As spring weather begins to warm the outdoors, many of us around the country are venturing outside to enjoy the bright sunshine. At the same time, exposure to ultraviolet radiation is replenishing our bodies' supplies of Vitamin D.
Today we take sunshine for granted. But after the industrialization of Northern Europe, crowded housing, narrow streets and smoke-filled skies shut out sunlight and produced an epidemic of the D-deficiency disease, rickets, which lasted for many years.
A scientist ahead of his time, the 19th-Century French physician Armand Trousseau, linked rickets to inadequate diet and sunless climate. He prescribed cod-liver oil and exposure to the sun, bolstered by "good general alimentation (nourishment)."
Unfortunately, by 1900 his precepts were forgotten. Most medical authorities believed that rickets was a chronic infectious disease like tuberculosis and advocated development of a vaccine. Cod-liver oil was dismissed as useless.
Two Sources of Prevention
Finally, in 1919, it was recognized that rickets could be cured by exposure to ultraviolet rays. When cod-liver oil also was hailed as an effective treatment, confusion followed. Then proof emerged that there were two distinct sources of prevention: ultraviolet irradiation of the skin, and foods.
These findings came about the time that vitamins were being discovered. The substance in cod-liver oil known to both prevent and cure rickets was considered a food factor and named Vitamin D.
As it turns out, cod-liver oil is one of few naturally occurring sources of the vitamin. The others are egg yolk, fatty fish, liver and butter. But these foods are either not eaten enough or in large enough amounts, or do not contain sufficient quantities of the vitamin to make meaningful contributions. Moreover, the amounts in foods vary considerably, depending on the animal's diet and its exposure to sunlight. Ultraviolet light, then, is the primary way nature intended us to get our Vitamin D.
Research has shown that Vitamin D itself has no biological activity in the body. Before it can be used, it must undergo two reactions, the first in the liver and the second in the kidney. When activated, Vitamin D's most important jobs take place at the intestine, where it facilitates calcium absorption, and in the bone, where it stimulates calcium release.
Vitamin Plays Key Role
Vitamin D is usually associated with bone formation. But it must first maintain blood-calcium levels, critical for the control of nerve conduction and muscle contraction, within strict limits. If insufficient calcium is absorbed from the diet to satisfy these needs, it must be removed from its storage site. Vitamin D plays a key role in this process.
Since it can be produced in the skin, does anyone have to worry about dietary intake? Several factors can hamper Vitamin D formation. In today's society, many people work inside. When they do go outdoors, the sun's rays are often blocked by tall buildings or air pollution, not unlike the situation in post-industrial Europe.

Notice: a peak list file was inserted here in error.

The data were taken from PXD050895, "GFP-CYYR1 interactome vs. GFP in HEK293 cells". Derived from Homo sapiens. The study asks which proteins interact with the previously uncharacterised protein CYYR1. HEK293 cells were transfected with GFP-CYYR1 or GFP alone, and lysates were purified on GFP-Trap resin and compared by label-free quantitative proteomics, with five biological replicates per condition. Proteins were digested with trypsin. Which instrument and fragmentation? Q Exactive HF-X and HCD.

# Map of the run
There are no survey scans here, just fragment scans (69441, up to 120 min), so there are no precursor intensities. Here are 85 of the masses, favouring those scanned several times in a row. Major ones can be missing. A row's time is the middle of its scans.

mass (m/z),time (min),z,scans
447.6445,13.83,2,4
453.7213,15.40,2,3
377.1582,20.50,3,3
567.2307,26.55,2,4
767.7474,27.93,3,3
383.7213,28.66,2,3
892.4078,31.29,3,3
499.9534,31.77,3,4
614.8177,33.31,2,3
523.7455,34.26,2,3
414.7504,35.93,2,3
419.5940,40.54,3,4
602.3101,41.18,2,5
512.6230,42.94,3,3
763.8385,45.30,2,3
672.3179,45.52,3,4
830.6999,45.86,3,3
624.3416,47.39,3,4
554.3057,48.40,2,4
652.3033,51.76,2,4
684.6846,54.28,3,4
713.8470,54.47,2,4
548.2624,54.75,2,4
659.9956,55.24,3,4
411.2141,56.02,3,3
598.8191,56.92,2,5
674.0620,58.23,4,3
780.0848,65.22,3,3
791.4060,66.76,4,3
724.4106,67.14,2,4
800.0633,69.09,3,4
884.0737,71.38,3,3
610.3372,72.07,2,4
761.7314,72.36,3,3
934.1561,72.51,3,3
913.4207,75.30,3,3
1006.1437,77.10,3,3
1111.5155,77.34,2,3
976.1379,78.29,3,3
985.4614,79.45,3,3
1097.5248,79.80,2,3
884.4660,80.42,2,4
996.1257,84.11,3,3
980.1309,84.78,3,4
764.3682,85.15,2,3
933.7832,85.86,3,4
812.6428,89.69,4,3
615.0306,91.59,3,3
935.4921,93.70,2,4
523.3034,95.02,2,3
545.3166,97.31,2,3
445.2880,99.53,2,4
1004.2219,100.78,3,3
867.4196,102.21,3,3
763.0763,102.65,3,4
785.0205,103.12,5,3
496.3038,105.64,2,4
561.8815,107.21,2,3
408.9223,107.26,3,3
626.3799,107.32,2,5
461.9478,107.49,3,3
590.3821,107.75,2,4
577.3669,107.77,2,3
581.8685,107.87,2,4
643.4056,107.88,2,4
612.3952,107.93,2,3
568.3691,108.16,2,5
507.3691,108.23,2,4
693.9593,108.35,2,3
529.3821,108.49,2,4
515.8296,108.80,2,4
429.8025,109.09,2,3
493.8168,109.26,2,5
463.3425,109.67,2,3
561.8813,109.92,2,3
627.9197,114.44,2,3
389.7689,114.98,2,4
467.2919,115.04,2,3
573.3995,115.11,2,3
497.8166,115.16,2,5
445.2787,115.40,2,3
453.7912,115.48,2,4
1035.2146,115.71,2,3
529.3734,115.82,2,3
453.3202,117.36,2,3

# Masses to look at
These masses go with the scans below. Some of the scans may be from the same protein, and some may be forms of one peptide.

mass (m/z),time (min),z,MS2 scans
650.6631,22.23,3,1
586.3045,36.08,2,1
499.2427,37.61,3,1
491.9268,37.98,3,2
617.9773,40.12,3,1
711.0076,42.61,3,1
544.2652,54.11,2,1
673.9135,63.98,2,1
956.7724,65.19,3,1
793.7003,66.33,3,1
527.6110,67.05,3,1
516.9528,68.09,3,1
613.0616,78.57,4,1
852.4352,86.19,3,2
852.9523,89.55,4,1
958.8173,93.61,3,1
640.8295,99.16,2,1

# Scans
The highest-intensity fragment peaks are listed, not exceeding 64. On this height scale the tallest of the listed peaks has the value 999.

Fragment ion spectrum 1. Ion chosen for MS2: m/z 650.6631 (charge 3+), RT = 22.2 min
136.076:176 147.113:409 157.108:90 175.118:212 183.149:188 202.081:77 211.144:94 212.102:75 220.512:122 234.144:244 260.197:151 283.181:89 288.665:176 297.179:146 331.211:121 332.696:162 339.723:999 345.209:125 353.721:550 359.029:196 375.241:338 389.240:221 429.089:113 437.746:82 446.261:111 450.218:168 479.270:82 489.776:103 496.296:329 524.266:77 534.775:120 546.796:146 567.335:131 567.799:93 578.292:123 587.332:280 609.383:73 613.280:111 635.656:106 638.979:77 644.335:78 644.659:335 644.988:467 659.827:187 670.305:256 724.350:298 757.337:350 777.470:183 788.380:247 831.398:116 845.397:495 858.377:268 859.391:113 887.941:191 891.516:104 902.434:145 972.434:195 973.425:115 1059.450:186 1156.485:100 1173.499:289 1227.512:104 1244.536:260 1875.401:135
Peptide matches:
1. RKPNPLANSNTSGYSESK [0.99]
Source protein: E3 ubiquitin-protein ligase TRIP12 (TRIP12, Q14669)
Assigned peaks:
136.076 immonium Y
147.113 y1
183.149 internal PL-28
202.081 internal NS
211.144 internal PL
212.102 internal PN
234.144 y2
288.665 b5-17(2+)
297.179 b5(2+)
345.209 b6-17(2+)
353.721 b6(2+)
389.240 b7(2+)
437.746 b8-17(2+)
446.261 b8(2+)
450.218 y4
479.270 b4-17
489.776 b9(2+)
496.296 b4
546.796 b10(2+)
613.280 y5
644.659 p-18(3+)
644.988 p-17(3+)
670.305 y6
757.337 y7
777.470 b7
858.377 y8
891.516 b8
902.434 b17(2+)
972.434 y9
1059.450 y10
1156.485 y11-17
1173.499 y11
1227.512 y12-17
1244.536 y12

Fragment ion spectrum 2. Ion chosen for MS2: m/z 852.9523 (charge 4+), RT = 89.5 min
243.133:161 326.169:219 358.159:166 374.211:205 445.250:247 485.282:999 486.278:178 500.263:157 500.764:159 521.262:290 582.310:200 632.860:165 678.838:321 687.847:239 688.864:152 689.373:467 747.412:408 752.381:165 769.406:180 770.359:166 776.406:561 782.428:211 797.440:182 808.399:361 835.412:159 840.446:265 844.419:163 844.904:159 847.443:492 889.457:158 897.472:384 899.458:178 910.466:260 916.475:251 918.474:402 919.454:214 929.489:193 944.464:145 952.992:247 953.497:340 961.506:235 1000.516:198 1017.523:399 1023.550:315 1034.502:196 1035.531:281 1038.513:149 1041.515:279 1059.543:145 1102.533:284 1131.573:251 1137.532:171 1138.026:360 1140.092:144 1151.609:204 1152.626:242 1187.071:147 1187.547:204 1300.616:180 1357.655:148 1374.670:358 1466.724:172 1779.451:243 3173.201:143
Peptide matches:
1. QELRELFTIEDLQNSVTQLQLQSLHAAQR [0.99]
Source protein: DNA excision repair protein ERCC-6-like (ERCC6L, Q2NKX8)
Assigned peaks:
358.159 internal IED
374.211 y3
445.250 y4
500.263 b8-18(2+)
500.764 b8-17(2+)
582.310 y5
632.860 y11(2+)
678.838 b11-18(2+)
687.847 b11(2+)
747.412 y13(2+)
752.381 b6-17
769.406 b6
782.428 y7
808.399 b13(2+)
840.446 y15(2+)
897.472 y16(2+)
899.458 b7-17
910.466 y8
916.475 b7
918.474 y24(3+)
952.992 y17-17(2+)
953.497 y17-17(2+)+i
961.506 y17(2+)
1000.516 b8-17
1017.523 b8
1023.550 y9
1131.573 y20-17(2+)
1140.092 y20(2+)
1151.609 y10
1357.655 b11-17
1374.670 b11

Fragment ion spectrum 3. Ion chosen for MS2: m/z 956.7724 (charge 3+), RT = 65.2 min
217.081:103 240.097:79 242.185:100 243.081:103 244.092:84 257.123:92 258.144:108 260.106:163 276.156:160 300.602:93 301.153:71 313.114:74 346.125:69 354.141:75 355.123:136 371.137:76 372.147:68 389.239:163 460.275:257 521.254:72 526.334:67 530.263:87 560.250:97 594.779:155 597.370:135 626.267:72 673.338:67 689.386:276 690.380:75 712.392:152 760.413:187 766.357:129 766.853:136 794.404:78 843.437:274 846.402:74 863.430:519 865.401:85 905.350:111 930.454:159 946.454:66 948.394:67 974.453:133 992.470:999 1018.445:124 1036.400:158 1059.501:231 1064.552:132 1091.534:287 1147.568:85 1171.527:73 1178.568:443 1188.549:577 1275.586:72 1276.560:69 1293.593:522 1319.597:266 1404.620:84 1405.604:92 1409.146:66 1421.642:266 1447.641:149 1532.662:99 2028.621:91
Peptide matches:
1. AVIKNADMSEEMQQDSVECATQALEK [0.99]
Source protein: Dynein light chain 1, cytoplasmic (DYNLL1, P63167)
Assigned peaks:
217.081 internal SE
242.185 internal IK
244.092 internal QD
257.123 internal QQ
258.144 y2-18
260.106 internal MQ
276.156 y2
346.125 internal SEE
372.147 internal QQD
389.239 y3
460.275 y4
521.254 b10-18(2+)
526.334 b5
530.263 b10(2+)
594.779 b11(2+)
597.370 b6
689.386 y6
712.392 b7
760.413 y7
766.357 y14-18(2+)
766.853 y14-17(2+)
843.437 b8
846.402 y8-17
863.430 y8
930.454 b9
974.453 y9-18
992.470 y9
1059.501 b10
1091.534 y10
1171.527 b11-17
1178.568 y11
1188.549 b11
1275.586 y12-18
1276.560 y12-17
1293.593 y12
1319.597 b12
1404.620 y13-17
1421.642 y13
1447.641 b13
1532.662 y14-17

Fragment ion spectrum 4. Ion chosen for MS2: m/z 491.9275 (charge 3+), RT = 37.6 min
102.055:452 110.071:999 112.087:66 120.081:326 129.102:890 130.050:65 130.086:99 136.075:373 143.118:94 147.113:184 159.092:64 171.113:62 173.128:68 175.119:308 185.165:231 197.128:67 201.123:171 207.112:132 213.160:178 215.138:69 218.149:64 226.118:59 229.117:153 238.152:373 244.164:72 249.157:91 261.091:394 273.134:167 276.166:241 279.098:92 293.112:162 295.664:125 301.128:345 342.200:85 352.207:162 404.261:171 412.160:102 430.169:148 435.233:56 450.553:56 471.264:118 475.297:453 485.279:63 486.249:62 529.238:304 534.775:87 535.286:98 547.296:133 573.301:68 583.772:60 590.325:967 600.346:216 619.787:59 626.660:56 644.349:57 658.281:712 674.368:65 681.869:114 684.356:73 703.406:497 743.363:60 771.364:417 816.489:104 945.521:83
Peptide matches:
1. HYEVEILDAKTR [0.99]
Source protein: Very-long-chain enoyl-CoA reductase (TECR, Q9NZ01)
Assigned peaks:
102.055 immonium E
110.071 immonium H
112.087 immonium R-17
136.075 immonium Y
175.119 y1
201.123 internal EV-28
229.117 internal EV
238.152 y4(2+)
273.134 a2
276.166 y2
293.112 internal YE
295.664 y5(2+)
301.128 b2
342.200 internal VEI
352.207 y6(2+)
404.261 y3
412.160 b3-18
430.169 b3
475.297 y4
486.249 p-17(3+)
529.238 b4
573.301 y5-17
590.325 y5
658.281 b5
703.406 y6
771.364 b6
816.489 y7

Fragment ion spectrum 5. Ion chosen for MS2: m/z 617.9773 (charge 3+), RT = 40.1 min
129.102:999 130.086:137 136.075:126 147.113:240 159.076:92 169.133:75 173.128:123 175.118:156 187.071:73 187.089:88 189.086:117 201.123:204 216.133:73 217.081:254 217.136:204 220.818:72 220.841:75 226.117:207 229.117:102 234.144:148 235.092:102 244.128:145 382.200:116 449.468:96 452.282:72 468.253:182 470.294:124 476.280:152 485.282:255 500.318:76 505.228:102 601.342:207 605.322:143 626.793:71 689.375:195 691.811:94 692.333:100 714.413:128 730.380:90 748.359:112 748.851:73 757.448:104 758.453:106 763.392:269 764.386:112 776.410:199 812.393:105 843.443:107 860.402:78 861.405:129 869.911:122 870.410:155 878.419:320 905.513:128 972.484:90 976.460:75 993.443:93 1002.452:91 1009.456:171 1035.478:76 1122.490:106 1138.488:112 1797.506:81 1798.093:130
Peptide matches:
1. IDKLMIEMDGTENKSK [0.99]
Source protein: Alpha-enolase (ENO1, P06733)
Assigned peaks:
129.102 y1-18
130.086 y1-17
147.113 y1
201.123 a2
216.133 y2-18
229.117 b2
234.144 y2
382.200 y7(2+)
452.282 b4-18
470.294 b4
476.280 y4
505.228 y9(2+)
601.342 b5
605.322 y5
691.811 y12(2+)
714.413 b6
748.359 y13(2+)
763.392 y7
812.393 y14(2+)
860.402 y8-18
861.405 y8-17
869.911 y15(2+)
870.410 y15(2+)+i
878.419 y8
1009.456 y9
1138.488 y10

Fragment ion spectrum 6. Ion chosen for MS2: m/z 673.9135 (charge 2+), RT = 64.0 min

In temperate climates, time spent outside is especially limited during the winter months. Ultraviolet exposure is less intense. Serum levels of Vitamin D are known to drop between fall and spring in the colder areas. Also, dark pigmentation prevents a significant amount of ultraviolet rays from penetrating the skin, thereby limiting Vitamin D synthesis.
This does not mean that Vitamin D supplements are in order. The Recommended Dietary Allowance for children through adolescence, and for pregnant and lactating women, is 400 International Units, an amount provided by a quart of Vitamin D fortified milk. Half that quantity of milk will meet the RDA for other adults. And there are many good reasons to drink that much.
Supplements May Be Needed
For people who are housebound and who do not consume enough milk, supplements may be necessary. Individuals taking anti-convulsant medication, which speeds the metabolic breakdown of Vitamin D, may also require an additional source of the vitamin. Any supplements should be prescribed by a physician.
Whether breast-fed babies should receive extra Vitamin D is the subject of controversy. Mother's milk contains little of the vitamin, but some experts believe that supplements, while not harmful, are superfluous if the mother's intake was adequate during pregnancy. Again, it is the pediatrician who must decide.
Oversupplementation, at levels not all that high above the RDA, can bring toxic effects. Overdosing is therefore extremely dangerous. By contrast, our skin has a built-in safety system. After a certain amount of ultraviolet exposure, Vitamin D synthesis shuts down. The raw materials from which it is manufactured instead produce inactive metabolites, ruling out danger of toxicity from exposure to the sun.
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